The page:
Custom events are also great for enabling experimentation and data-driven decision-making. Say you have an idea for a new implementation of a subcomponent, but you need to make sure that it actually produces the same answers, and is actually faster in practice. And not just faster on average; you'd better be sure that it's not making 90% of requests better but 10% much worse. What you can do is run them both side by side and record a custom event with the details of each request, whether the answers matched, and how long each implementation took. Now you have a rich data set you can analyze to guide your decision.

You'll also love the performance of custom events. Custom events for specific purposes are typically much less numerous than more generic types of events like spans and transactions. As a result, they’re generally lightning fast to query.

Why not logs?

You might ask, "How are custom events different from 'structured logs'?" At some level, perhaps this is just a matter of semantics or terminology, but to me 'structured logs' sounds like an oxymoron.. Logs at their core are about free-form text and the ability to record anything you want, as long as you can shape it into text. With log partitions and log parsing rules, you do have the ability to extract structure from that free-form text. But if you're starting with structured information, why not cut out the middleman? Instead of emitting a log like

Logger.info("Sold {} {} Widget weighing {} lbs", order.item.quantity, order.item.color, order.item.weight);

and then writing a regular expression to pull that structured data back out, why not just record the structured data directly? By using a custom event, you can record your data in exactly the format you want with the same ease of use as recording a log line.

How to do it?

There are a number of ways to send custom events, but the two most common are through our APM agents or with our Event API.

APM agents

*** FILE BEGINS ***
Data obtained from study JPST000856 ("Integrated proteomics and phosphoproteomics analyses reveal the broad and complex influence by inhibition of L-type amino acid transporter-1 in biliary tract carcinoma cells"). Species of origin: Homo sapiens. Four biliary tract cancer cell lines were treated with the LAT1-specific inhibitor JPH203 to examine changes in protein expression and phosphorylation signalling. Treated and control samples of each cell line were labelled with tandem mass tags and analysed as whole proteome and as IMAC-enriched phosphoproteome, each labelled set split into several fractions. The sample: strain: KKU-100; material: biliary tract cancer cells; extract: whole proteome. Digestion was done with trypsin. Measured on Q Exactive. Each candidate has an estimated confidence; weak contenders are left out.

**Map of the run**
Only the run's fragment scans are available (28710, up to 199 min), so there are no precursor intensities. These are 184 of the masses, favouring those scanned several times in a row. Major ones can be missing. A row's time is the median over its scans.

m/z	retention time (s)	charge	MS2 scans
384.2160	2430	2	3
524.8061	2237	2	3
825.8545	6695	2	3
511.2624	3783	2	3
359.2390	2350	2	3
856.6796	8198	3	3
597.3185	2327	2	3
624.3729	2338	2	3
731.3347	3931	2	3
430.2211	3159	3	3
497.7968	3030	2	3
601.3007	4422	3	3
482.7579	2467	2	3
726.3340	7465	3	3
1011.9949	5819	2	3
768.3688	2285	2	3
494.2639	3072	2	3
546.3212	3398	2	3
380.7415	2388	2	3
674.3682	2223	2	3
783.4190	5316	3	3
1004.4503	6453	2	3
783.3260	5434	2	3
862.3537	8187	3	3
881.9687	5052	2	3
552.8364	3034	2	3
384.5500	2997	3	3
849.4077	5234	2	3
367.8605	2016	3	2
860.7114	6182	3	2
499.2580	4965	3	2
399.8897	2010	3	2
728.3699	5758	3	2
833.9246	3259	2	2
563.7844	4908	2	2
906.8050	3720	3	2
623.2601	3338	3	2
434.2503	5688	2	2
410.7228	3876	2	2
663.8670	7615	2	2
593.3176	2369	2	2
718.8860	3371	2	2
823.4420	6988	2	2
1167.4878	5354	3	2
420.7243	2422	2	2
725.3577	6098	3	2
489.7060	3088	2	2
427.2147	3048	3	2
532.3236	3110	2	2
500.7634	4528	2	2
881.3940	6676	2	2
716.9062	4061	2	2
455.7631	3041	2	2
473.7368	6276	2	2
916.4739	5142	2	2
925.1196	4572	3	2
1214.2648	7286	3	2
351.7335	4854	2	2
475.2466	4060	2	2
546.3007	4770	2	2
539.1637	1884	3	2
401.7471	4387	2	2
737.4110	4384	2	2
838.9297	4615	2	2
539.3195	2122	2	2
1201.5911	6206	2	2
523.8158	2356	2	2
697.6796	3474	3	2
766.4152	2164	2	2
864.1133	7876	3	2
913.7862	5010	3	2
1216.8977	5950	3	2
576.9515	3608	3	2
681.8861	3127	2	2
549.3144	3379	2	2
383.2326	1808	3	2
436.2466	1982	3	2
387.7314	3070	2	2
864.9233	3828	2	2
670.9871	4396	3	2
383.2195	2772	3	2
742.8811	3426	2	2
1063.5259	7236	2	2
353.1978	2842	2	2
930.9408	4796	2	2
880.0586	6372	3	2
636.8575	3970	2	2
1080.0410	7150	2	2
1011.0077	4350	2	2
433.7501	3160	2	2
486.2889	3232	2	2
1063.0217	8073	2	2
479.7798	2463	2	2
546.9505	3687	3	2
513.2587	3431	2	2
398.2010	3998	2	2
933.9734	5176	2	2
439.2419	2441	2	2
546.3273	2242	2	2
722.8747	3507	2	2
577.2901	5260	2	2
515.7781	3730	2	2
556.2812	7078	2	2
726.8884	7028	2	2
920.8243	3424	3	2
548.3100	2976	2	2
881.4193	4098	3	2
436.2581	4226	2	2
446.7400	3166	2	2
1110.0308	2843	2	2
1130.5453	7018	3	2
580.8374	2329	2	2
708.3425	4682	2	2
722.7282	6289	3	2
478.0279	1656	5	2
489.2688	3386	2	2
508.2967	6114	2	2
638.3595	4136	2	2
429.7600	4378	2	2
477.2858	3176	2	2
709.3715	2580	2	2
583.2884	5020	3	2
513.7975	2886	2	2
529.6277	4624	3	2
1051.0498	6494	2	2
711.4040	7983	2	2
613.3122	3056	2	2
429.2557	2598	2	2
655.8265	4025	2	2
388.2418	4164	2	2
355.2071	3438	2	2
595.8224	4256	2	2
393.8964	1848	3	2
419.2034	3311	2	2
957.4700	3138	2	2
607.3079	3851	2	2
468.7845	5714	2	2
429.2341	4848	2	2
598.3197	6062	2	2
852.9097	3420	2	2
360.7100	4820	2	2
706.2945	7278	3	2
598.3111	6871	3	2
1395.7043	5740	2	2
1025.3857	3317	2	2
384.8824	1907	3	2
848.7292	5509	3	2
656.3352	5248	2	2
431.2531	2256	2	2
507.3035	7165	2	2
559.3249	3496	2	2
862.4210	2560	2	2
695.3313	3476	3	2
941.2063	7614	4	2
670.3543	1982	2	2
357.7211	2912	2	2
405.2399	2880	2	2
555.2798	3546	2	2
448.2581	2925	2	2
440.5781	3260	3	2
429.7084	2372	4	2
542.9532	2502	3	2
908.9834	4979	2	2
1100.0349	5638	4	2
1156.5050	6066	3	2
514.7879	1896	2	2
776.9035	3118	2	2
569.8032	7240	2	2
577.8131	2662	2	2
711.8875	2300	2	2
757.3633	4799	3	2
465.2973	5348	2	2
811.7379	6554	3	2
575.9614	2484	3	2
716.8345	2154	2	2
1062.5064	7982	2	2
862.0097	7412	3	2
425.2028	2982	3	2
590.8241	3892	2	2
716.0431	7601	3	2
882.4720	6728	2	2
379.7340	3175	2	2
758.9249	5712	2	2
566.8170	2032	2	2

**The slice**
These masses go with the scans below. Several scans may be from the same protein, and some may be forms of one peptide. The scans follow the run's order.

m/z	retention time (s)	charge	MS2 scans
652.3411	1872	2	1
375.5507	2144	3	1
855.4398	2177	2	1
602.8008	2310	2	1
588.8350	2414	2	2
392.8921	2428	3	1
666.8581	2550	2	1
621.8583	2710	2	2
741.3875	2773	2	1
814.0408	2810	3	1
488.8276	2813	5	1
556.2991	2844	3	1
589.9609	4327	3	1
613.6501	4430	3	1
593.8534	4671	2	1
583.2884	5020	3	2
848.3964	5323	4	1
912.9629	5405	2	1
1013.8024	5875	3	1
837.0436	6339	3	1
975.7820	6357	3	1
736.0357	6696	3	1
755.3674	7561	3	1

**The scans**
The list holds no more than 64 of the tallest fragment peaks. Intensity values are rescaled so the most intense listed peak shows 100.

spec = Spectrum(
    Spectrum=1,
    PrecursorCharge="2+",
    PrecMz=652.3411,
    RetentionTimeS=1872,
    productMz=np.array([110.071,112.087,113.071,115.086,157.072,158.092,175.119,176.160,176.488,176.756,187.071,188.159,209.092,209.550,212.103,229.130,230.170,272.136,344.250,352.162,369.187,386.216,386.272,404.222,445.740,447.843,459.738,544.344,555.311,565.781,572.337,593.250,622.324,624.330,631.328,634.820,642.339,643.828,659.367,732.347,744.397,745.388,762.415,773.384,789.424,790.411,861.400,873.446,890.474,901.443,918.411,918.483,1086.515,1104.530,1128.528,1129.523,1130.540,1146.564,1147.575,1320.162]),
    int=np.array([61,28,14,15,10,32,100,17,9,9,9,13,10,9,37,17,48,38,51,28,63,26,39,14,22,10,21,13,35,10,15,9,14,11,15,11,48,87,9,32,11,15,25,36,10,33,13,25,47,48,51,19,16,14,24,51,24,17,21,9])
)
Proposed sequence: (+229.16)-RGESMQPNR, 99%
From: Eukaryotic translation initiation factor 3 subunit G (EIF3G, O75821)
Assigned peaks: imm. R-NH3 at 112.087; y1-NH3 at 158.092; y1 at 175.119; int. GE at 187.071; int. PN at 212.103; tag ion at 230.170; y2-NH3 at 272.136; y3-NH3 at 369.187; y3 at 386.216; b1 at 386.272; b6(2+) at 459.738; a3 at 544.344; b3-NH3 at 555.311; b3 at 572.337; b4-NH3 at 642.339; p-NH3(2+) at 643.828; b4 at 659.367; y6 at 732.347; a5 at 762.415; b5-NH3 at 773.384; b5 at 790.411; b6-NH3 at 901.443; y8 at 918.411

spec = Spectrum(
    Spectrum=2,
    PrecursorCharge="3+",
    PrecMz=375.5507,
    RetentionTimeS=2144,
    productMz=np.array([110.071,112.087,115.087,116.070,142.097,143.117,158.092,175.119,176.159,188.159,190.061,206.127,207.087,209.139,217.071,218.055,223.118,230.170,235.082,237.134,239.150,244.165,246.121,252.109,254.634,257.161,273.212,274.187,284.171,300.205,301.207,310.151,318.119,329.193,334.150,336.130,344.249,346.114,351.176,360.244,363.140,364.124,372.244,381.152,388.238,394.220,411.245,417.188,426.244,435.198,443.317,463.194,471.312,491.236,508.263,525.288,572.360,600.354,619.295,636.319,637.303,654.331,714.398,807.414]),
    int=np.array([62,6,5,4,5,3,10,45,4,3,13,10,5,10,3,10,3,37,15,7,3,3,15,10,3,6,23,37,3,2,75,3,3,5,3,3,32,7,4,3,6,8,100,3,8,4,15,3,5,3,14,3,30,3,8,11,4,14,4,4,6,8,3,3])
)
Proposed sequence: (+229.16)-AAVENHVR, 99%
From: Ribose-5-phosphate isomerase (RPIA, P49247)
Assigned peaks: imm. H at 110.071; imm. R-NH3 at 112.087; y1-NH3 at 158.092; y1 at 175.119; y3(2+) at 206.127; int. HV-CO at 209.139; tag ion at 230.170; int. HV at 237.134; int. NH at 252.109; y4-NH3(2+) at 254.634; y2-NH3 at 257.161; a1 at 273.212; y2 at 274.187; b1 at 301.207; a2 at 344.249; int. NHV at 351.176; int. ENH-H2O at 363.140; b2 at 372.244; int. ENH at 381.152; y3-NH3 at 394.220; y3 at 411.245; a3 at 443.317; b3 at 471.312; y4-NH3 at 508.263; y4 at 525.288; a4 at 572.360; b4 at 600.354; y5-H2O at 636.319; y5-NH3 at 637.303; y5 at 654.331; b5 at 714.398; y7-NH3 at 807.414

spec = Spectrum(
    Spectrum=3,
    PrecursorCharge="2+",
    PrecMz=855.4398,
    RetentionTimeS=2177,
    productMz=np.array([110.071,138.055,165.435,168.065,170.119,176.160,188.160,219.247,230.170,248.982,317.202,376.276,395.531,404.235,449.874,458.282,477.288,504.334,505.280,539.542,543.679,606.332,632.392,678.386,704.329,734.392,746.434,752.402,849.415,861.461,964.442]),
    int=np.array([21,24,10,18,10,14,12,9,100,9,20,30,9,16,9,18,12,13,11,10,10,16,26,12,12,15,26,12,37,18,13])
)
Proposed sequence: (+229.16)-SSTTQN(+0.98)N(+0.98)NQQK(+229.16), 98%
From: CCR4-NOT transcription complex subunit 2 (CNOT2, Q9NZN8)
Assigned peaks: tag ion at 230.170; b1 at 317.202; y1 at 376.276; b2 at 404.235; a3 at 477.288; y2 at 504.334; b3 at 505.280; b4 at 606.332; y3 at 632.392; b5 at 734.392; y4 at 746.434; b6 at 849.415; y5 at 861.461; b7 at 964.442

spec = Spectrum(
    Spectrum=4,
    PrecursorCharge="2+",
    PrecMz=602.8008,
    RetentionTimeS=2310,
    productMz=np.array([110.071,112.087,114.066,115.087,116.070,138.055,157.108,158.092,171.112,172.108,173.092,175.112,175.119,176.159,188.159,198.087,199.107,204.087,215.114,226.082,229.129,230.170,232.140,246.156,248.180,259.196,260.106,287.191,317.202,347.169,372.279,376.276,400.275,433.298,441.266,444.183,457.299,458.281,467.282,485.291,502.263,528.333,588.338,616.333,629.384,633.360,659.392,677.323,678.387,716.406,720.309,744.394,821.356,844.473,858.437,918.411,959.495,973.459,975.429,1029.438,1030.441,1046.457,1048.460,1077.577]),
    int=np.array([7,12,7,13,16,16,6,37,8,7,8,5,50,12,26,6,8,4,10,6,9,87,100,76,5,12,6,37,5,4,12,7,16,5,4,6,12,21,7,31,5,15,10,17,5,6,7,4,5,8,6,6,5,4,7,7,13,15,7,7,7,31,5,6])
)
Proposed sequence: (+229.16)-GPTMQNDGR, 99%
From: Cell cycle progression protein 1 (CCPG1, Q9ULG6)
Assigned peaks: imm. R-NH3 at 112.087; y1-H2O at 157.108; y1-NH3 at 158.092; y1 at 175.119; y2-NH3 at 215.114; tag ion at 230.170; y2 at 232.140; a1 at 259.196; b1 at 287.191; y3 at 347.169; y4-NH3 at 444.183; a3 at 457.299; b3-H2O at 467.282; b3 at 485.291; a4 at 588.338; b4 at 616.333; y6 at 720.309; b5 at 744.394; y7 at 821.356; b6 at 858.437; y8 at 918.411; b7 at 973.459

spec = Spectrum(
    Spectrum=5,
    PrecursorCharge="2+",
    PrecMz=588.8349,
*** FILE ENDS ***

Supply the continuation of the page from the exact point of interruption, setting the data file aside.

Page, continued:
Let's say you're already using the Ruby agent. Recording a custom event is as simple as just adding

::NewRelic::Agent.record_custom_event('WidgetSale', color: 'red', weight: 12.5)

anywhere in your application code. In this example, 'WidgetSale' is the name of the event type, and the other arguments add whatever attributes you want to the event.

The exact syntax differs for each language agent, but they all make it simple to start recording custom events from any application that's already instrumented with New Relic.

Event API

Sometimes you might want to create custom events from outside of an instrumented application. In that situation, the Event API has you covered. The full details are in our Introduction to the Event API, but basically it's as simple as sending an HTTP request with a JSON payload. For example:

        "eventType": "Purchase",
        "account": 3,
        "amount": 259.54
        "eventType": "Purchase",
        "account": 5,
        "amount": 12309,
        "product": "Item"


Once you've sent your custom events to New Relic, you can use NRQL to query and add them to dashboards.  For example:

SELECT average(weight) FROM WidgetSale FACET color


Hopefully you now have an idea of why custom events are so popular at New Relic and how you might make use of them to gain a deeper understanding of your own applications. So get out there and unlock the awesome power of this pillar of observability for yourself!